B.C. nurses would see a 25-per-cent pay raise under a government led by B.C. NDP leadership challenger Anjali Appadurai.
The climate activist, who is running against former attorney-general David Eby for the party’s leadership, released a seven-point health-care plan Thursday, which also promised raises for home care and long-term care workers and would tie health-care wages to inflation.
Appadurai did not have a dollar figure for how much the pay raises or her larger health initiatives would cost taxpayers.
“I don’t know what that dollar figure would be,” Appadurai told Postmedia in an interview. “But I know that we can afford it and I know that it’s absolutely necessary to preserve the integrity of our public health-care system.”
The raise would prevent B.C.’s nurses from being lured to the private system, Appadurai said, which is able to pay them 50 to 100 per cent more than the public sector. She said investing in community care and preventative treatment would lessen the burden on the health-care system and be cost-effective in the long run.
Labour experts say a 25-per-cent raise for nurses could have a ripple effect across the entire public sector since many unions push for comparable wage increases during negotiations.
Mark Thompson, a professor emeritus at the Sauder School of Business at UBC, said to avoid an expensive “me too” domino effect, there could be an argument made that nurses are a “special case” since they are in desperately short supply.
“The tricky part is going to be how you arrange these special deals without upsetting the apple cart,” Thompson said.
Figures from the Finance Ministry show that wages for the province’s 400,000 public-sector employees costs $38.6 billion, or more than half of the province’s budget. A one-per-cent increase for all unionized employees across the entire public sector would cost about $311 million a year.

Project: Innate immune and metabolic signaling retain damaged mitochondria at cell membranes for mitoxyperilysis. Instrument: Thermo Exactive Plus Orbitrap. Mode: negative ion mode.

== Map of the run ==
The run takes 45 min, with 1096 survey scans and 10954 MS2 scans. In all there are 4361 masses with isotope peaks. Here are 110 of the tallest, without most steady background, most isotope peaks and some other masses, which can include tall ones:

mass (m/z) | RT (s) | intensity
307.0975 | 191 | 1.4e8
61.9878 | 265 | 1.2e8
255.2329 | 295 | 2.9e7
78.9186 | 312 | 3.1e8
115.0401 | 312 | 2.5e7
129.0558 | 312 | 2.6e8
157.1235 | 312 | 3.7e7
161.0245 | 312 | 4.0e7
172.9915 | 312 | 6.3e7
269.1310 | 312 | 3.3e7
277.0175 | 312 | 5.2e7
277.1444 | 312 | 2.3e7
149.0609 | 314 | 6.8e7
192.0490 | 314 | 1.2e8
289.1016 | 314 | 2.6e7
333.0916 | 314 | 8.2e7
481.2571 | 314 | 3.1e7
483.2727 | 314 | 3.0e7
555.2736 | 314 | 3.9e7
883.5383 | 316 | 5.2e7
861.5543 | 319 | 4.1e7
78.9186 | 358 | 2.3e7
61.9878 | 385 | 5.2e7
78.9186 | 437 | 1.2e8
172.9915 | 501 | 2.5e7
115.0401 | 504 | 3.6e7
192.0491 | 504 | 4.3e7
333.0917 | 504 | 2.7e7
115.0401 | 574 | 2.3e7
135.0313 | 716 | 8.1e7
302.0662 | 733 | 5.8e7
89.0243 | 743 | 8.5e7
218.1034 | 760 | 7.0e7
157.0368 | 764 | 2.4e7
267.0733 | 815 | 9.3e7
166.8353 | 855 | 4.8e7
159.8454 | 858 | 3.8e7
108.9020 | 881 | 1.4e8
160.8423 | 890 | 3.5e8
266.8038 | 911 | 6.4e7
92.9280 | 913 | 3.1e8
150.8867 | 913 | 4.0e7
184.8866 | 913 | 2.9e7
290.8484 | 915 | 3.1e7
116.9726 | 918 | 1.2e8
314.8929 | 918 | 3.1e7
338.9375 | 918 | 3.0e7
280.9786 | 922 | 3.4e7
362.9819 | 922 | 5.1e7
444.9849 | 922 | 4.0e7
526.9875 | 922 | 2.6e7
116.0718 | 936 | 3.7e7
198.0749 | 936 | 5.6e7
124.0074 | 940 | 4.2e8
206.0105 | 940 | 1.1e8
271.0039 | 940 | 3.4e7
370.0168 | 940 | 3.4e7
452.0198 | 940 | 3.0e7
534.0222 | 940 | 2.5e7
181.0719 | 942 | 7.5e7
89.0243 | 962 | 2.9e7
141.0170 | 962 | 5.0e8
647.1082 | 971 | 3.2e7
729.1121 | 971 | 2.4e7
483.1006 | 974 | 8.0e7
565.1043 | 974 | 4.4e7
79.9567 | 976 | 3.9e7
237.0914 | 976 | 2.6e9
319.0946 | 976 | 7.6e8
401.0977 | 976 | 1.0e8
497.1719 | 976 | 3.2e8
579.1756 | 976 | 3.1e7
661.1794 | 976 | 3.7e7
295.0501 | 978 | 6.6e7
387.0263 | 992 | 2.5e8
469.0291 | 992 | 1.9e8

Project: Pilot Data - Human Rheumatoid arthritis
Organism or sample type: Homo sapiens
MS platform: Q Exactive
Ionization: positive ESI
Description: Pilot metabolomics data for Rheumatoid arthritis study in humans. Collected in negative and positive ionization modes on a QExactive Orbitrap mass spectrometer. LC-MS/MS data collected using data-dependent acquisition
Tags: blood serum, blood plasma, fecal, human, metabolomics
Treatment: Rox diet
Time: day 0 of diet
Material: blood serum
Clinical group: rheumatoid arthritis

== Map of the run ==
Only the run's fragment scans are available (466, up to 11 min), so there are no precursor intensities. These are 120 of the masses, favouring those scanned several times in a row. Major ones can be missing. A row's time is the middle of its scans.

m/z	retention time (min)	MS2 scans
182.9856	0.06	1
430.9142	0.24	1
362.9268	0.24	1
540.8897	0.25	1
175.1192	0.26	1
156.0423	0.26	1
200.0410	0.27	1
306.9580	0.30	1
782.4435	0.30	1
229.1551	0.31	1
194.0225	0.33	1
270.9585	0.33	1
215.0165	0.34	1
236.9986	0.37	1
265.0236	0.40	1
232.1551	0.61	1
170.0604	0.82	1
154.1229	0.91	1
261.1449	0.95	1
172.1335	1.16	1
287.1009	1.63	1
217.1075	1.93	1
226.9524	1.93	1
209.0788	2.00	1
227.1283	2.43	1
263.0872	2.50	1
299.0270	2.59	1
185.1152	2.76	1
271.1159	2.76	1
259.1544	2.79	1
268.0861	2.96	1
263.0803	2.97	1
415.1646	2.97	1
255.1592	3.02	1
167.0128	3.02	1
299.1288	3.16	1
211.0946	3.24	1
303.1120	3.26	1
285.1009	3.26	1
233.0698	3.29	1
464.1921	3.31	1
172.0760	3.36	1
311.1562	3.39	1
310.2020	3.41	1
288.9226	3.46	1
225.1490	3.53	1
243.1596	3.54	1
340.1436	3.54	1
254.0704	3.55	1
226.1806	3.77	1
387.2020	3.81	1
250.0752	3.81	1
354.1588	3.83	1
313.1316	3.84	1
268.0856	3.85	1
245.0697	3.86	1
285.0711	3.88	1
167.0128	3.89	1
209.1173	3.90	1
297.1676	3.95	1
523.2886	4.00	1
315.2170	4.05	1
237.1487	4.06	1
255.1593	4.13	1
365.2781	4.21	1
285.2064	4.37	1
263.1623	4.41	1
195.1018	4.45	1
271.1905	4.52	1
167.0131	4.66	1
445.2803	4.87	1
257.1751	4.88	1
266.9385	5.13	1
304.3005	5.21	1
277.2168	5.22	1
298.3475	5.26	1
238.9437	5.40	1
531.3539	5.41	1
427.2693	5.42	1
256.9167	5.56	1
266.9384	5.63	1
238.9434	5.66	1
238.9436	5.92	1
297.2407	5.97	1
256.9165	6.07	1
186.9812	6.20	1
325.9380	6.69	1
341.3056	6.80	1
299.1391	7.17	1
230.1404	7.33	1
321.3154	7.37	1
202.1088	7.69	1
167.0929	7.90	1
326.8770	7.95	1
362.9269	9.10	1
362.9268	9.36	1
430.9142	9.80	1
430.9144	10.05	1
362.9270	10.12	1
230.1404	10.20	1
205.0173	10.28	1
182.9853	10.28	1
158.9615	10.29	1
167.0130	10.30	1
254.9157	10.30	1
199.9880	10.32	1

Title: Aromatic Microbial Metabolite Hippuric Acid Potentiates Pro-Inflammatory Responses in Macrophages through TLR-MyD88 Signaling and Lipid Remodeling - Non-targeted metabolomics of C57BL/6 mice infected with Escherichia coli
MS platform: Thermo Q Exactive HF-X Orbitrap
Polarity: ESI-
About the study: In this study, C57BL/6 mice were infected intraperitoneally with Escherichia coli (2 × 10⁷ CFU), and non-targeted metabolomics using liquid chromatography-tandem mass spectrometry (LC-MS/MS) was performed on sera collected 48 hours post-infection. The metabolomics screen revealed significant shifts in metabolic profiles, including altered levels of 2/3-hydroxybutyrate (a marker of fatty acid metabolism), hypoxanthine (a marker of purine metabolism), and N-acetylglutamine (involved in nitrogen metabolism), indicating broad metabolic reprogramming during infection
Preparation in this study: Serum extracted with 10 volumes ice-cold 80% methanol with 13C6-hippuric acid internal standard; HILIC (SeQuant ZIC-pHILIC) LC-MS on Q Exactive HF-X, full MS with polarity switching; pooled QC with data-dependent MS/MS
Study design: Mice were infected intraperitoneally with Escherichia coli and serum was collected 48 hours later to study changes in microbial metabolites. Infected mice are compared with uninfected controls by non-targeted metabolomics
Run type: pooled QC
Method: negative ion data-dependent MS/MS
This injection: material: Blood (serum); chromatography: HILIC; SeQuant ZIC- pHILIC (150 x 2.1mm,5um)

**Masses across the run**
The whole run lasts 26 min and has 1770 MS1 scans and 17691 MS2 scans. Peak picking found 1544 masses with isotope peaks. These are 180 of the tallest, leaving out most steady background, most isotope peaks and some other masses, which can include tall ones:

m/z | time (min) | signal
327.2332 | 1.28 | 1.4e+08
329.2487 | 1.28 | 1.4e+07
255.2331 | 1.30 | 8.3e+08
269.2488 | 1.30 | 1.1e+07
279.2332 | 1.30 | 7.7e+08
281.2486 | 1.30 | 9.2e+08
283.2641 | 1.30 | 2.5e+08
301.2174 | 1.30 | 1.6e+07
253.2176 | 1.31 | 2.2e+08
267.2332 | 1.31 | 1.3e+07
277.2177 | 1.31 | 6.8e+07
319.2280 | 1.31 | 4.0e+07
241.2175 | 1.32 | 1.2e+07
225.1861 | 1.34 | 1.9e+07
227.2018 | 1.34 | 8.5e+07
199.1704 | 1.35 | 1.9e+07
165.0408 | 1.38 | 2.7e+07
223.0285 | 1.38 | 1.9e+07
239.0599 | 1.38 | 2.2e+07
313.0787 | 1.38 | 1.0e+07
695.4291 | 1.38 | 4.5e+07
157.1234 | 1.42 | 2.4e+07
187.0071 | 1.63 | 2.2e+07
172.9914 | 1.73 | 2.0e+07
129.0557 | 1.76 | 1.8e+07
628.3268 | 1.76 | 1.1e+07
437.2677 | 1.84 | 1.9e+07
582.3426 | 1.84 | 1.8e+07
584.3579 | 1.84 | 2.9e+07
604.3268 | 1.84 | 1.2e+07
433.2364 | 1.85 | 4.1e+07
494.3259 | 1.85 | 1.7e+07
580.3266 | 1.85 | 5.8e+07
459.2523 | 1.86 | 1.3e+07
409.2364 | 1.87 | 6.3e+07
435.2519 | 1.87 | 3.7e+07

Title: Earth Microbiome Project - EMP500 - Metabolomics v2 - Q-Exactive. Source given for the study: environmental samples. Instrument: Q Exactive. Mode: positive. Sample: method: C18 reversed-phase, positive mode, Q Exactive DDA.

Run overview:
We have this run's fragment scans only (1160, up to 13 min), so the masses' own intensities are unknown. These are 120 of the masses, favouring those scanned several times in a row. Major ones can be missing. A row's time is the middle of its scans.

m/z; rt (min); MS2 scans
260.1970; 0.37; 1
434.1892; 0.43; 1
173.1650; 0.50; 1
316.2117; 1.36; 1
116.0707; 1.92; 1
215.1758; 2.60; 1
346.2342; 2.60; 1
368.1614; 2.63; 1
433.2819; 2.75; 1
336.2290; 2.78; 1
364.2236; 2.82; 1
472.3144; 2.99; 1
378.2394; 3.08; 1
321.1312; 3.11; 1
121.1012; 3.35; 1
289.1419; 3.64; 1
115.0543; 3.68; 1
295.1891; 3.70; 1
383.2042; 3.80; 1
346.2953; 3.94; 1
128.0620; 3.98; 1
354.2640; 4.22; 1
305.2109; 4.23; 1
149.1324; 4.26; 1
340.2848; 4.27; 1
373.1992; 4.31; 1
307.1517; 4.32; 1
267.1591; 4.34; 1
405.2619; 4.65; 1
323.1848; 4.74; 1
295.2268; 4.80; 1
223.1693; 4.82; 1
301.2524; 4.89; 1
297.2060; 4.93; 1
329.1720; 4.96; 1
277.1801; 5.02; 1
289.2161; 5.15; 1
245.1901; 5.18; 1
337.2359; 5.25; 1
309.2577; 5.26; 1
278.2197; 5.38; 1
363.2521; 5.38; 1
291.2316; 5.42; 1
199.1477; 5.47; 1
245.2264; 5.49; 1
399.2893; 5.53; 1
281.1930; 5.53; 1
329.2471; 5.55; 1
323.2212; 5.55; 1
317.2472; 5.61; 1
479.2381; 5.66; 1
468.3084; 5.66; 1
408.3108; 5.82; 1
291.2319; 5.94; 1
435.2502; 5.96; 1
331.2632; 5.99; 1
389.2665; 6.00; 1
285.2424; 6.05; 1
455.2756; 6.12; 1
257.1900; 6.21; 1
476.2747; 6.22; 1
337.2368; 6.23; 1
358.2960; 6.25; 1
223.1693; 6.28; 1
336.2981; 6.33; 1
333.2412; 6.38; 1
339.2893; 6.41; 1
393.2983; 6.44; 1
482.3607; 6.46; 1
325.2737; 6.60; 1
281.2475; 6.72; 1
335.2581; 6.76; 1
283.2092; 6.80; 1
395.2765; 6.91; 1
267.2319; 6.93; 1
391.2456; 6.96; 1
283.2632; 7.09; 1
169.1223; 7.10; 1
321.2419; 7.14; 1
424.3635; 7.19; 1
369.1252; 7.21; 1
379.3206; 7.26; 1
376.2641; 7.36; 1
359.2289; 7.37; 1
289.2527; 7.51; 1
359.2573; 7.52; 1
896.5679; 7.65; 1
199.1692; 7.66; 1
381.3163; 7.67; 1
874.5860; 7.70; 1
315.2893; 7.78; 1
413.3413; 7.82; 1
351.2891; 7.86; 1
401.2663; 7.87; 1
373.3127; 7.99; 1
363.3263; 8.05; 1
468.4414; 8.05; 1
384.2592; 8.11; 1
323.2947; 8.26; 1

There are approximately 38,863 nurses in B.C.
B.C. Nurses’ Union president Aman Grewal welcomed Appadurai’s proposal, saying “we think that our nurses deserve fair wages and safe working conditions.”
Unionized nurses received a six-per-cent pay raise between 2019 and 2022. Nurses have been without a contract since March and the union is gearing up for a tough negotiation process.
Appadurai also said she would ensure all British Columbians have access to free mental health counselling and would address the primary care crisis by “scaling up” urgent primary care centres, turning them into community health centres with family physicians, social workers, nurse practitioners and mental health professionals working as a team.
There should be a focus on funding Indigenous-led and culturally safe primary care services in urban, rural, and remote communities, Appadurai said. Remote communities in B.C.’s Interior and North have long complained that they receive sub-par health services as they grapple with closing emergency rooms, unstaffed ambulances and burned-out health-care workers.
To address the toxic drug supply crisis that continues to claim the lives of an average of six people every day, Appadurai said she would immediately implement a safe supply program to ensure people who use substances can get regulated drugs such as fentanyl, cocaine, heroin and methamphetamines.
Since September 2020, nurses have had the ability to prescribe a safe supply of drugs, but critics say the government’s program is plagued with problems that severely limits how many people can actually access safer drugs.
Appadurai, who calls herself a “lifelong New Democrat,” has yet to be confirmed as a candidate by the B.C. NDP, which is carrying out an investigation into fraudulent member signups amid allegations that B.C. Green party members are also joining the party to vote for Appadurai. The party has said it will decide on whether to approve her candidacy on Oct. 19.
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